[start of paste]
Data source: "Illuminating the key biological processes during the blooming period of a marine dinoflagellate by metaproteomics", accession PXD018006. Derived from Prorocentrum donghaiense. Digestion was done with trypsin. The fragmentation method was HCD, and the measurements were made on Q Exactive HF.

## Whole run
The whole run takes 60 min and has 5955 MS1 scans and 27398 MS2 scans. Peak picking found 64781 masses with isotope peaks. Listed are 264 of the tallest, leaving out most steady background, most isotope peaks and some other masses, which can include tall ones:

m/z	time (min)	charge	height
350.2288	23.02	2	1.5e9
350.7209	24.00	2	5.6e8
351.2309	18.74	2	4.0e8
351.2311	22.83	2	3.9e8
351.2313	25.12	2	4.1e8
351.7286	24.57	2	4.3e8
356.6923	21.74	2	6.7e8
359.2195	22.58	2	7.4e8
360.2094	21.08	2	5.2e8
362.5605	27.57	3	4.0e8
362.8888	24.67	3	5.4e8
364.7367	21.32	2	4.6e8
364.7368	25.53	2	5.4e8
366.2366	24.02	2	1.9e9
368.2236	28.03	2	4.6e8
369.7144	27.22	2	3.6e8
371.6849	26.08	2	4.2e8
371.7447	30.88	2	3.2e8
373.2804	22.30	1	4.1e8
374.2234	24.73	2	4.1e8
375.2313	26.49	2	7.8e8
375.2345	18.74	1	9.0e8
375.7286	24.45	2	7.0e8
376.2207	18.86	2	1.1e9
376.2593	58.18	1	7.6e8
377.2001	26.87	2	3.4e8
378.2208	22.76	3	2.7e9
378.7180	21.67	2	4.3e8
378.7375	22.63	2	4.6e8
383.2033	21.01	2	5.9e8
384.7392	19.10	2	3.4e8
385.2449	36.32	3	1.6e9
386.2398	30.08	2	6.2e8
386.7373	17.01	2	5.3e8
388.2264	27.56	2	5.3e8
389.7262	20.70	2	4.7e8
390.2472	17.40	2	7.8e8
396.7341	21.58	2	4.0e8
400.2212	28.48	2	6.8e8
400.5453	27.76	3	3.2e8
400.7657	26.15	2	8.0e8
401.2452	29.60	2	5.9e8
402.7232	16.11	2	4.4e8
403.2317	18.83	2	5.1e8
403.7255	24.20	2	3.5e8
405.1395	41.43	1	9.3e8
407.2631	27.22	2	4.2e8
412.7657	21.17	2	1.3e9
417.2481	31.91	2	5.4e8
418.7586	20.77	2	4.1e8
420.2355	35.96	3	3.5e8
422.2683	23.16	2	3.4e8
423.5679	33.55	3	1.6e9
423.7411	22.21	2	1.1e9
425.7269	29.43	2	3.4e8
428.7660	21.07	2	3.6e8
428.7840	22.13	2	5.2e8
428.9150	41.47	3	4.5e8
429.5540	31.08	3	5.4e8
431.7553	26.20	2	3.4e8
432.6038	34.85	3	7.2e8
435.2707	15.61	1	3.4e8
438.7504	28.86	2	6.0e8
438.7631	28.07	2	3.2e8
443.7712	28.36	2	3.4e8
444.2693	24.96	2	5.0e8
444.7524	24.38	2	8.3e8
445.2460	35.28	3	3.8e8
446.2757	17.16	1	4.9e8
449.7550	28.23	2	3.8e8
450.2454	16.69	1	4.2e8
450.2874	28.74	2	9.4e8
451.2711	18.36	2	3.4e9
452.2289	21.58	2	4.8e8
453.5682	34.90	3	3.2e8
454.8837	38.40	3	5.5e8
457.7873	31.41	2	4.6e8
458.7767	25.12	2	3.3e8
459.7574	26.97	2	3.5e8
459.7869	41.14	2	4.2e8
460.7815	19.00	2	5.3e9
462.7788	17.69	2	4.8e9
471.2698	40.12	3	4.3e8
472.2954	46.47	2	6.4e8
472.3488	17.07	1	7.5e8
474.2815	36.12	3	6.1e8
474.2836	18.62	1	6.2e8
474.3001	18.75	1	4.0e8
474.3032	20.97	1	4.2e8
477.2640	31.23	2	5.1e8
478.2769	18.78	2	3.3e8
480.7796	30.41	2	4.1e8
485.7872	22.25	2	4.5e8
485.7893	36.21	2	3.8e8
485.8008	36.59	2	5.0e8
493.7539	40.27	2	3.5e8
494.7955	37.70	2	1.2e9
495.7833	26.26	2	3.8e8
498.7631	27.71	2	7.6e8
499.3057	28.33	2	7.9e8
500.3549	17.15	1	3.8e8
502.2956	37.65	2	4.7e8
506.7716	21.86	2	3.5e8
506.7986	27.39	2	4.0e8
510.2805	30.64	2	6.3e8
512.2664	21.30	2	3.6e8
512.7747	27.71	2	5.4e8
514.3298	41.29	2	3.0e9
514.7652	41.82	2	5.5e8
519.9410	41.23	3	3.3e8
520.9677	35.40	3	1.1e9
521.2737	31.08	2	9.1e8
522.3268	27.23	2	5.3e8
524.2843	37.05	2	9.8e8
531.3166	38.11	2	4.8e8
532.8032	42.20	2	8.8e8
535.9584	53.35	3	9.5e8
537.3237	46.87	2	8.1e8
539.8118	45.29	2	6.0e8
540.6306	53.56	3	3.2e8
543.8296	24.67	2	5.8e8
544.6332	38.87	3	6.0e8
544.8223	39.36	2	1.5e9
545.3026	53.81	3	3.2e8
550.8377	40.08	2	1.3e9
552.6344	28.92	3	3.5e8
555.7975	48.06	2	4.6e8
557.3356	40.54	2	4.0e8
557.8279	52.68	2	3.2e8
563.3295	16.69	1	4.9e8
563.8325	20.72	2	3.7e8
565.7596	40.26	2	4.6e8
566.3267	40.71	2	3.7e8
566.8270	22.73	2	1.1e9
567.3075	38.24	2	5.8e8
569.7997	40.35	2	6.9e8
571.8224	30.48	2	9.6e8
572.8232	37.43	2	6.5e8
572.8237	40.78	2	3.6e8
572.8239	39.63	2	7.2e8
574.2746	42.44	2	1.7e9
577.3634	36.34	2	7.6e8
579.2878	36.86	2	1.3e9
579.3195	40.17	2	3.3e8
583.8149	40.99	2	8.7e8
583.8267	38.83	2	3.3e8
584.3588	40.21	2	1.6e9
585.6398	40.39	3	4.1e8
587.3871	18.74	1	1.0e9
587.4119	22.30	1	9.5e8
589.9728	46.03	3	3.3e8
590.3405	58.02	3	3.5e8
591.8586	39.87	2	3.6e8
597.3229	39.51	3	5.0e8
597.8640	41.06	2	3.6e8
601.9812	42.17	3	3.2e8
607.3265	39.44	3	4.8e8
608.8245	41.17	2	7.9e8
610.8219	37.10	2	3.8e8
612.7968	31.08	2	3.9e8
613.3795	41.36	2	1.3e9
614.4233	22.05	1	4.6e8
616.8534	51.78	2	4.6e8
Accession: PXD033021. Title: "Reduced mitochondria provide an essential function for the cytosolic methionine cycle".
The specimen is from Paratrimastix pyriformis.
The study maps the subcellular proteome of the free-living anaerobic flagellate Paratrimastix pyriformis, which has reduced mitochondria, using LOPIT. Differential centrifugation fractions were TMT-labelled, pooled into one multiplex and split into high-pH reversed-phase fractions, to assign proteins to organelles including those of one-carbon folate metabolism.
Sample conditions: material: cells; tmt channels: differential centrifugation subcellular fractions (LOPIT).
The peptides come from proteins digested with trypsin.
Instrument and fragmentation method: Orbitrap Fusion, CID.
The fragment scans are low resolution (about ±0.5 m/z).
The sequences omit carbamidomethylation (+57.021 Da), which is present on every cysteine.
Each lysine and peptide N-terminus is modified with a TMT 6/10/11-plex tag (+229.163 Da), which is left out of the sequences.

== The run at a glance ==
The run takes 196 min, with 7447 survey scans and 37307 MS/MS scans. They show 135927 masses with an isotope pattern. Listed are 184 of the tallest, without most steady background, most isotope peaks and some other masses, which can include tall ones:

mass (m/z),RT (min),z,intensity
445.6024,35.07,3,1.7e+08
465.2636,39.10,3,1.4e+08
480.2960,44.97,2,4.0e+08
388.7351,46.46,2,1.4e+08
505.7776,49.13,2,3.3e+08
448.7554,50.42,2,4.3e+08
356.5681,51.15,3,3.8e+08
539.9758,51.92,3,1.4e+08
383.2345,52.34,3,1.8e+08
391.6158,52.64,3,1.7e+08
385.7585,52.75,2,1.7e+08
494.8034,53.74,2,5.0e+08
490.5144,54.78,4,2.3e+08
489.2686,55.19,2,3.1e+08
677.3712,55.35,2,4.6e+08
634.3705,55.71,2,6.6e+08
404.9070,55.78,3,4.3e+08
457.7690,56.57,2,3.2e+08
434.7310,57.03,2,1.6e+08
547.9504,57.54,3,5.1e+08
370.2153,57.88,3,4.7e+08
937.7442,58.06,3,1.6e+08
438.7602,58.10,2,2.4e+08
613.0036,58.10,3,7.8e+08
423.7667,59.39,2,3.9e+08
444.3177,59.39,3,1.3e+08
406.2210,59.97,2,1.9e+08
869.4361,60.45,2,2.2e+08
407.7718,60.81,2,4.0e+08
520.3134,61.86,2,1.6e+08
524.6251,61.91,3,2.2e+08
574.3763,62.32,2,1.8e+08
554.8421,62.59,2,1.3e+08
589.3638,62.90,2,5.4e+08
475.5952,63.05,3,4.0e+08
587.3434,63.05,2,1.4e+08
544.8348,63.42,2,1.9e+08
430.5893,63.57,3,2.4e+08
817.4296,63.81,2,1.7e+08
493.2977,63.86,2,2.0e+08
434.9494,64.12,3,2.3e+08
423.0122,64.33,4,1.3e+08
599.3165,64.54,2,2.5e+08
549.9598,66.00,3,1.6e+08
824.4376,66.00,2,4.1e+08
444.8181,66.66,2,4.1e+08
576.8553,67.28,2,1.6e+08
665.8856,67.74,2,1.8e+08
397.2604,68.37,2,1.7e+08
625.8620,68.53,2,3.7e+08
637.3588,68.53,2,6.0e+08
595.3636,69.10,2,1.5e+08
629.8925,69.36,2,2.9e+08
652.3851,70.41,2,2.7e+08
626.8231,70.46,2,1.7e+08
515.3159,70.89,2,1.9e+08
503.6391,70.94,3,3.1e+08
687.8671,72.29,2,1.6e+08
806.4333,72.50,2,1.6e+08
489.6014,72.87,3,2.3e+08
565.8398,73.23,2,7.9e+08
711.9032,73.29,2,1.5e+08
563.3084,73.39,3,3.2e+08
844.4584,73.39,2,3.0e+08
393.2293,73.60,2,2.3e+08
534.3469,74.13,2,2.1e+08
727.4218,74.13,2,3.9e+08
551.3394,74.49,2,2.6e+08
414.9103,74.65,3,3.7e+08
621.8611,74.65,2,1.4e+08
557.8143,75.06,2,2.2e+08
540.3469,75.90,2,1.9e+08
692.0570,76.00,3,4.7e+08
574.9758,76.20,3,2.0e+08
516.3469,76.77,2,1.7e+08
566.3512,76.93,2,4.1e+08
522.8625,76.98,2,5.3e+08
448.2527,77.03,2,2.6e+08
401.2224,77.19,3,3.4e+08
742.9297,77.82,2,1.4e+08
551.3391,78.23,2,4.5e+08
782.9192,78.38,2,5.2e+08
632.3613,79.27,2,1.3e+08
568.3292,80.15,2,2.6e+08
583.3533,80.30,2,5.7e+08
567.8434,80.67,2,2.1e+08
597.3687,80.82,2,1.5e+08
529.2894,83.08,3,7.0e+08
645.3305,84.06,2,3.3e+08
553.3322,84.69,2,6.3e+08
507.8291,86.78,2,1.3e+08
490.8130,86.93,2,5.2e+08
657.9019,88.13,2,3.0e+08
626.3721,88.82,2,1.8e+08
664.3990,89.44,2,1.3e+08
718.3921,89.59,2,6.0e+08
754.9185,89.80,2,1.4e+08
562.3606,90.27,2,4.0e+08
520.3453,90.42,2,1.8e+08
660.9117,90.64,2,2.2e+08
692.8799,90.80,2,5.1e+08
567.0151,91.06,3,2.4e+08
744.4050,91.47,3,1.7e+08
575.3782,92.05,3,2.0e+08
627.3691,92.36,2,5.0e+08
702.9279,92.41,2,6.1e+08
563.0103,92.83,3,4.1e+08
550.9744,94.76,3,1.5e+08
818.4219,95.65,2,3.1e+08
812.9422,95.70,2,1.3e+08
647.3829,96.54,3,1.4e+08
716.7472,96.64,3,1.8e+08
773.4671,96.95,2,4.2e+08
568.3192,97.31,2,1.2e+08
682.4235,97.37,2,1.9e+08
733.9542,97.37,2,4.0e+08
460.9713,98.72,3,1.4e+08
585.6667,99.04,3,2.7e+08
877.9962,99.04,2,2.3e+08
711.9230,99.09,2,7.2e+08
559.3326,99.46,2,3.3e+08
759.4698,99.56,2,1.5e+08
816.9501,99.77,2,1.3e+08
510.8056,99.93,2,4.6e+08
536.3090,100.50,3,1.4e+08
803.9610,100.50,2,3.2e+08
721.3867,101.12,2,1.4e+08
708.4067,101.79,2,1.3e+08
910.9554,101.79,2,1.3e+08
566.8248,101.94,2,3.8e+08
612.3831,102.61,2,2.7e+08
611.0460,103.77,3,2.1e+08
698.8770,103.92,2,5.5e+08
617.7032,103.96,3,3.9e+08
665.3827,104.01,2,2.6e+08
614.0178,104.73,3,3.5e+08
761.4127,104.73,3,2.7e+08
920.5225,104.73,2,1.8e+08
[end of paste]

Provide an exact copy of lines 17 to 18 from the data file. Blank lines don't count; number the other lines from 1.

364.7368	25.53	2	5.4e8
366.2366	24.02	2	1.9e9